The first of four studies looking at how specific parts of Singapore's coastline can be better protected against sea-level rise will start this week.
The study focusing on the south-eastern part of the island will cover 57.8km of coastline across three key areas: Changi, the stretch between the East Coast area and Marina Bay, and the Greater Southern Waterfront district, said national water agency PUB yesterday.
This City-East Coast stretch is one of four segments that PUB had identified for site-specific coastal protection studies.
Studies to protect Jurong Island and the north-western coast - comprising Sungei Kadut and Lim Chu Kang - will start later this year and next year respectively, PUB said.
Ms Hazel Khoo, director of PUB's coastal protection department, told The Straits Times that the four segments were each a "hydraulically distinct zone", where flood waters, up to a certain level, would not flow across the boundaries into other segments.
"This allows flood risks to be contained within individual segments, enabling Singapore to vary the approach, protection levels and implementation timelines across areas, as well as balance between fiscal prudence and the need to implement protection measures," she said.
The first study on the City-East Coast segment costs about $18 million and will be done by CPG Consultants. It is expected to take about four years to complete, PUB said in a statement. Areas that will be covered include a literature review to see how other nations are protecting their coastlines, data collection, the formulation of adaptation measures and pathways, as well as the development of solutions to mitigate flood risks.
Prime Minister Lee Hsien Loong had earlier cited possible strategies, including empoldering - a land reclamation technique - along Singapore's eastern coast, as well as the possibility of reclaiming a series of offshore islands there.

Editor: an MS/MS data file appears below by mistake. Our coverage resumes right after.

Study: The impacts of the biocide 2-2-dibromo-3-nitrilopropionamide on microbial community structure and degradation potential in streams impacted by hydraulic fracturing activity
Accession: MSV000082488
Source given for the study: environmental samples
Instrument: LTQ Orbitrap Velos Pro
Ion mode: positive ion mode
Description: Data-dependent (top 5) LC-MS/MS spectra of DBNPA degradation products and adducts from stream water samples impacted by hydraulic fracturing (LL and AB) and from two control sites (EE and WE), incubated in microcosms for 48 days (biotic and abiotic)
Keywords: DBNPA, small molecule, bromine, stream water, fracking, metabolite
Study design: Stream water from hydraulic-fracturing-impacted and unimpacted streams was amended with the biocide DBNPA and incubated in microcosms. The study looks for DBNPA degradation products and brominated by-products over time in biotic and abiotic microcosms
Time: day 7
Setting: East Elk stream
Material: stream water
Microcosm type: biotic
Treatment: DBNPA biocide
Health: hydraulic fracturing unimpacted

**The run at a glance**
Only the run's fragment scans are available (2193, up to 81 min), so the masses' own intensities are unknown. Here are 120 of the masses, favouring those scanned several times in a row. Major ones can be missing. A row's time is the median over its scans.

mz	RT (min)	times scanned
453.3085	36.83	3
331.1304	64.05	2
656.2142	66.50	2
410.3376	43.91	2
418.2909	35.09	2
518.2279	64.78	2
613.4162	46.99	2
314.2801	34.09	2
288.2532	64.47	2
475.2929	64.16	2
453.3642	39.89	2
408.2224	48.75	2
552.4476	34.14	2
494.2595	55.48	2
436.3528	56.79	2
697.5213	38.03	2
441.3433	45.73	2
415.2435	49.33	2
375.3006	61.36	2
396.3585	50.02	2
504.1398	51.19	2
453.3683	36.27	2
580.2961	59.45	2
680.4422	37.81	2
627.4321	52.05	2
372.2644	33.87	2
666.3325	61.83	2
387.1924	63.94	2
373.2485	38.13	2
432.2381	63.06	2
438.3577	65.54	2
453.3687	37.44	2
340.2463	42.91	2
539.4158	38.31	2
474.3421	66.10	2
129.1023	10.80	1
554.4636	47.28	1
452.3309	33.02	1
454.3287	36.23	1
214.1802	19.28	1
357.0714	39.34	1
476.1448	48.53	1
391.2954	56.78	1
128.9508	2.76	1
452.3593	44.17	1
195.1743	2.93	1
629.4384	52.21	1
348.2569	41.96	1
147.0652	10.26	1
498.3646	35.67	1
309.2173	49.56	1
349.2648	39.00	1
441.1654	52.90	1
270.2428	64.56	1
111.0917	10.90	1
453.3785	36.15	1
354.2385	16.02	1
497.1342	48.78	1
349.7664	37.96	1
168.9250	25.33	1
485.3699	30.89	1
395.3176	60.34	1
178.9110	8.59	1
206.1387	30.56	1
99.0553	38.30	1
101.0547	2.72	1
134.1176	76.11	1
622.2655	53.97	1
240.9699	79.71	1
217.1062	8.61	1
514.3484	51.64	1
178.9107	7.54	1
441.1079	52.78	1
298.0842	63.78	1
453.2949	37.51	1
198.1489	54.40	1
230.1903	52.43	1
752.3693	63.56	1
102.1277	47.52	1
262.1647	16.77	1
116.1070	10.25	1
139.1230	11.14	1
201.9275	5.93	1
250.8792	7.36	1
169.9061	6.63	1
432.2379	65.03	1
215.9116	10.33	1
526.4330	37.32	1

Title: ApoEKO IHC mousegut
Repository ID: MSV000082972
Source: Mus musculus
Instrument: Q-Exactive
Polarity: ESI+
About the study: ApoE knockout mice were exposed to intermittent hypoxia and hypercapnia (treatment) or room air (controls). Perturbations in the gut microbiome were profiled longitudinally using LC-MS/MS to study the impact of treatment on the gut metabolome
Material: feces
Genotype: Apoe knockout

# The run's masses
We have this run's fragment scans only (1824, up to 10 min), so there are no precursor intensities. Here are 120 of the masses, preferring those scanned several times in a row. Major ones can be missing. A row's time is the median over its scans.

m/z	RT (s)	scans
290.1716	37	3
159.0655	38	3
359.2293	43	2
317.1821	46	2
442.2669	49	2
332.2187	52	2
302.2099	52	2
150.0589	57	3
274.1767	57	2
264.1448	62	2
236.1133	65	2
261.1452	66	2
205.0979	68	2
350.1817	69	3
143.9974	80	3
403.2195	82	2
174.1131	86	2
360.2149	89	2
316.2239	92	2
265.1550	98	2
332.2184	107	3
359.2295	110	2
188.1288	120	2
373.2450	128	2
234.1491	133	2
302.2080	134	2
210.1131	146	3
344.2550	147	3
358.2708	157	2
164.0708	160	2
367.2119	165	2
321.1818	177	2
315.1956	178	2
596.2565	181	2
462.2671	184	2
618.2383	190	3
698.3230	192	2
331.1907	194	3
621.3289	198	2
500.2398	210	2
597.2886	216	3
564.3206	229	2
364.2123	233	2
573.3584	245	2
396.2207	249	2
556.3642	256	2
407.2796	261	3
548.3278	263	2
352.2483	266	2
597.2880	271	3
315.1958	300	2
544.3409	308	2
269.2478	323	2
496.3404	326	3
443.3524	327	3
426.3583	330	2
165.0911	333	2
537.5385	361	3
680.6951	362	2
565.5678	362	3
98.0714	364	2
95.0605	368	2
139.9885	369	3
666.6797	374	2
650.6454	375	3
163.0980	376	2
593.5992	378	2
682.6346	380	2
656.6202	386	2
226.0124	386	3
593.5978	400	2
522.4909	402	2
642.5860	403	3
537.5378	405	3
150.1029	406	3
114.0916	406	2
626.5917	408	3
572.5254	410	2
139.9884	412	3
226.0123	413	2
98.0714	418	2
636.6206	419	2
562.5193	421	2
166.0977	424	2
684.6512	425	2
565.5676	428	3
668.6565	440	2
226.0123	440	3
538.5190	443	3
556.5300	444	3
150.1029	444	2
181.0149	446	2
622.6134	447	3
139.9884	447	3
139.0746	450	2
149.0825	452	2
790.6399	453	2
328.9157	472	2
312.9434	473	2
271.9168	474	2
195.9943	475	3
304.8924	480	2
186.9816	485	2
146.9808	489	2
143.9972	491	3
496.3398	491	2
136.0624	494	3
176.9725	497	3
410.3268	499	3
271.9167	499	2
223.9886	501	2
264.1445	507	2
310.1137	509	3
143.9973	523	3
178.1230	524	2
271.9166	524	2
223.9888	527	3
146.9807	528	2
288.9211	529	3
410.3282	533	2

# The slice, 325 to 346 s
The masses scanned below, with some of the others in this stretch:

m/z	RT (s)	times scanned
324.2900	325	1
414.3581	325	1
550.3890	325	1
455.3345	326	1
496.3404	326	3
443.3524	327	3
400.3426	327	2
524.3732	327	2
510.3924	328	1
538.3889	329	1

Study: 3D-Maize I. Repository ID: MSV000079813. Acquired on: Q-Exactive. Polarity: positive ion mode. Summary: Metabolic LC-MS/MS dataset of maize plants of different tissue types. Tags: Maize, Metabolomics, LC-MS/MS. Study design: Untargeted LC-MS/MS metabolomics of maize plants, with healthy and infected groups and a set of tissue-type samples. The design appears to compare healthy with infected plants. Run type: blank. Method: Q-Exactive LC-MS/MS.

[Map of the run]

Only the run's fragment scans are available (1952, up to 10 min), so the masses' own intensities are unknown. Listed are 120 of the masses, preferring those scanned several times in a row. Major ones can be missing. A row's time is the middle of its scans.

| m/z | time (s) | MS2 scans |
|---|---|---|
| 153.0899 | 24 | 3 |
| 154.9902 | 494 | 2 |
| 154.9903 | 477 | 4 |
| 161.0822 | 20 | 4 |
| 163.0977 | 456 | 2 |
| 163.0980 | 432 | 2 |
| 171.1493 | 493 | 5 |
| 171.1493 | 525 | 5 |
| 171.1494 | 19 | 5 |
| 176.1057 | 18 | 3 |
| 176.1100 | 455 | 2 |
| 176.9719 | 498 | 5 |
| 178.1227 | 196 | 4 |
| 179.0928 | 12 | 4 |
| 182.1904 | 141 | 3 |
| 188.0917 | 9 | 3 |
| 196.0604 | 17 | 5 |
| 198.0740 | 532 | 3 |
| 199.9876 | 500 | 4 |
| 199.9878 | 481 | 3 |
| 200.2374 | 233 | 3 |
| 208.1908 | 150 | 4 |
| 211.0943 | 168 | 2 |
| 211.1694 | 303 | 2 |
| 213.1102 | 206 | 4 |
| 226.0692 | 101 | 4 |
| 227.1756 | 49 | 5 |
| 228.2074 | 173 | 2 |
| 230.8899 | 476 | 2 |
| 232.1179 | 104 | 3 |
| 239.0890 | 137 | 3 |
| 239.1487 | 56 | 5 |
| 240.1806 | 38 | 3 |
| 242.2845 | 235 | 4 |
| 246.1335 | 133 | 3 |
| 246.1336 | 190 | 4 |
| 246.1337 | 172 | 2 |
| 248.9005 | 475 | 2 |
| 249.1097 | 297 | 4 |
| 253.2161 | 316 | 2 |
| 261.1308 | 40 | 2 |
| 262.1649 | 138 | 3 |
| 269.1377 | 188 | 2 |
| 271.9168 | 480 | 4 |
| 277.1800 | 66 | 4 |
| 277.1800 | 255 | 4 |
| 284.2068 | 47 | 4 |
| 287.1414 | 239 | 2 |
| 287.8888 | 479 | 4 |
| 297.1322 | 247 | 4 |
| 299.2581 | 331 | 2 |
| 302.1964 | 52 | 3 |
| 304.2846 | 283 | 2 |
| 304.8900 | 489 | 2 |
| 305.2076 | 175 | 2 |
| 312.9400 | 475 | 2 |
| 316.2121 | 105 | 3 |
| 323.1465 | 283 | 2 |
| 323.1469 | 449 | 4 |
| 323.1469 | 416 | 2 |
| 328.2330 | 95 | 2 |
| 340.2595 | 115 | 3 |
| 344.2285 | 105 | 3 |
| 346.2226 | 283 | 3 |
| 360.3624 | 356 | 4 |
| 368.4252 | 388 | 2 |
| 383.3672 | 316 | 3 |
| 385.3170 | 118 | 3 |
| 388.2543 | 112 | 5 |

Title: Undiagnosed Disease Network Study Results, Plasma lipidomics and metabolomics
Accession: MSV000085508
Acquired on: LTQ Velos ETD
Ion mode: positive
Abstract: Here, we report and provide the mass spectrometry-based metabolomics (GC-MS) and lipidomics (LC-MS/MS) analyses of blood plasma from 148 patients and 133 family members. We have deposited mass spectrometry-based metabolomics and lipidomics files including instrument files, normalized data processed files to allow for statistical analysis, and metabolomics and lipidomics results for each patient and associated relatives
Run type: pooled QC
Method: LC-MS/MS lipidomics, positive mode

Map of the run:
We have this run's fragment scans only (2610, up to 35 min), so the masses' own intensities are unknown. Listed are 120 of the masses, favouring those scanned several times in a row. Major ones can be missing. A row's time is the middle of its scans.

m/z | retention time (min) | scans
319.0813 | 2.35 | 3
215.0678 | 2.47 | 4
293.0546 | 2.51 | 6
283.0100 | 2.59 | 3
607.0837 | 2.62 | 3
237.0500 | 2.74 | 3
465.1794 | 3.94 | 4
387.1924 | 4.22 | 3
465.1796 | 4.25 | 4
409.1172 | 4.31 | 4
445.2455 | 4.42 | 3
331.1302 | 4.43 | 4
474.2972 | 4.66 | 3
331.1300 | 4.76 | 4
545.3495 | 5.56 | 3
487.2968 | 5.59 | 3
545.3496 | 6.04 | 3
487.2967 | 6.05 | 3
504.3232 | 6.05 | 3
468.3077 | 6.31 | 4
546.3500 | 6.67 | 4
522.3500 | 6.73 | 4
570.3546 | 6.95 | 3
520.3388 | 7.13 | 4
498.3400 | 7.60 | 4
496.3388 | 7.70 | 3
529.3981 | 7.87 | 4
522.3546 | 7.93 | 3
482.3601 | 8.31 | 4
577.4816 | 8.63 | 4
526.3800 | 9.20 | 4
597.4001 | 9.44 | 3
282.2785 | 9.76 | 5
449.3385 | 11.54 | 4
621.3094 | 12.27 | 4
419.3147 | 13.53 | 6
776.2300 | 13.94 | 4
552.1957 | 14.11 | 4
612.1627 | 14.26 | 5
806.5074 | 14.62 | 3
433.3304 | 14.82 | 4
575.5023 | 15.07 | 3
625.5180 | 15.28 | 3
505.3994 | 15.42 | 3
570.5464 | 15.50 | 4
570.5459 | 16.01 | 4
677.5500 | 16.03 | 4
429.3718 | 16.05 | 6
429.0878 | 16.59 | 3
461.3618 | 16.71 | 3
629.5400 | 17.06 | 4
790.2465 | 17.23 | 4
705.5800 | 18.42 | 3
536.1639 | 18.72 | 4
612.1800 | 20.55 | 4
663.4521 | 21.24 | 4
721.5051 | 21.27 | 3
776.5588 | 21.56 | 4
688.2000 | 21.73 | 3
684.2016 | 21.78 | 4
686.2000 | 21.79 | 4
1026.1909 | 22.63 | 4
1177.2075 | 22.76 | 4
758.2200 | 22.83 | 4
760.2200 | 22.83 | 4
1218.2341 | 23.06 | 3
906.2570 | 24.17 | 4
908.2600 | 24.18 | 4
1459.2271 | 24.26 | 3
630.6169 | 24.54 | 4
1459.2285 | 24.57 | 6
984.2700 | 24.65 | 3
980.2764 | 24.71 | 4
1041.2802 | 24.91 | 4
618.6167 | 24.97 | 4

Asked if the study will look into these solutions, Ms Khoo pointed to how the study is the first extensive and in-depth one to develop measures along the City-East Coast segment. "Reclaiming land to levels higher than the sea is one of the possible coastal protection options, and is a form of barrier to keep seawater out," she said.
Singapore's City-East Coast stretch is particularly vulnerable to the rising tides caused by climate change. The area is where critical infrastructure like Changi Airport and community nodes, including East Coast Park, are located.
Ms Khoo said the challenge in developing coastal protection measures is to find solutions that are flexible and adaptive to climate change uncertainties. Yet they must also be able to protect Singapore in a way that would make the coastlines still liveable.
"This is an opportunity for us to explore a combination of both engineering and nature-based solutions with innovative designs to better integrate with local development and land-use plans," she said.
"This will allow us to potentially enhance the living environment and create new recreational spaces with multi-functional uses for the community, like what was done at Marina Reservoir."
Marina Reservoir, enclosed by the Marina Barrage, hosts activities such as boating, kayaking and dragon boating.
Projections for sea-level changes in the tropics are not as well known as those for other areas. Studies are ongoing in Singapore to change this.
Researchers from Nanyang Technological University, for instance, are studying past sea-level rise recorded in natural archives such as mangrove sediment cores and coral microatolls to better calibrate global models to the local context.
Meanwhile, PUB has formed a five-member coastal protection expert panel, comprising local and international experts, to enhance the coastal protection agency's knowledge and expertise in coastal engineering.
The panel is chaired by National University of Singapore professor Chan Eng Soon, who is also chief executive of the Technology Centre for Offshore and Marine, Singapore.
The panel includes Professor Marcel Stive, an engineer from the Netherlands; Professor Robert Nicholls, an expert in climate change and sea-level rise from Britain; Professor Robert Dalrymple, a coastal processes expert from the United States; and Professor David Balmforth, an expert in urban flood risk assessment who is based in Britain.
Professor Chan said the panel's aim is to function as an independent advisory body to PUB's coastal protection efforts.
"I am glad to have the opportunity to work with a team of eminent colleagues in this field - especially in guiding PUB as it embarks on the monumental task of protecting Singapore from flooding due to intense rainfall and rising sea levels," he said.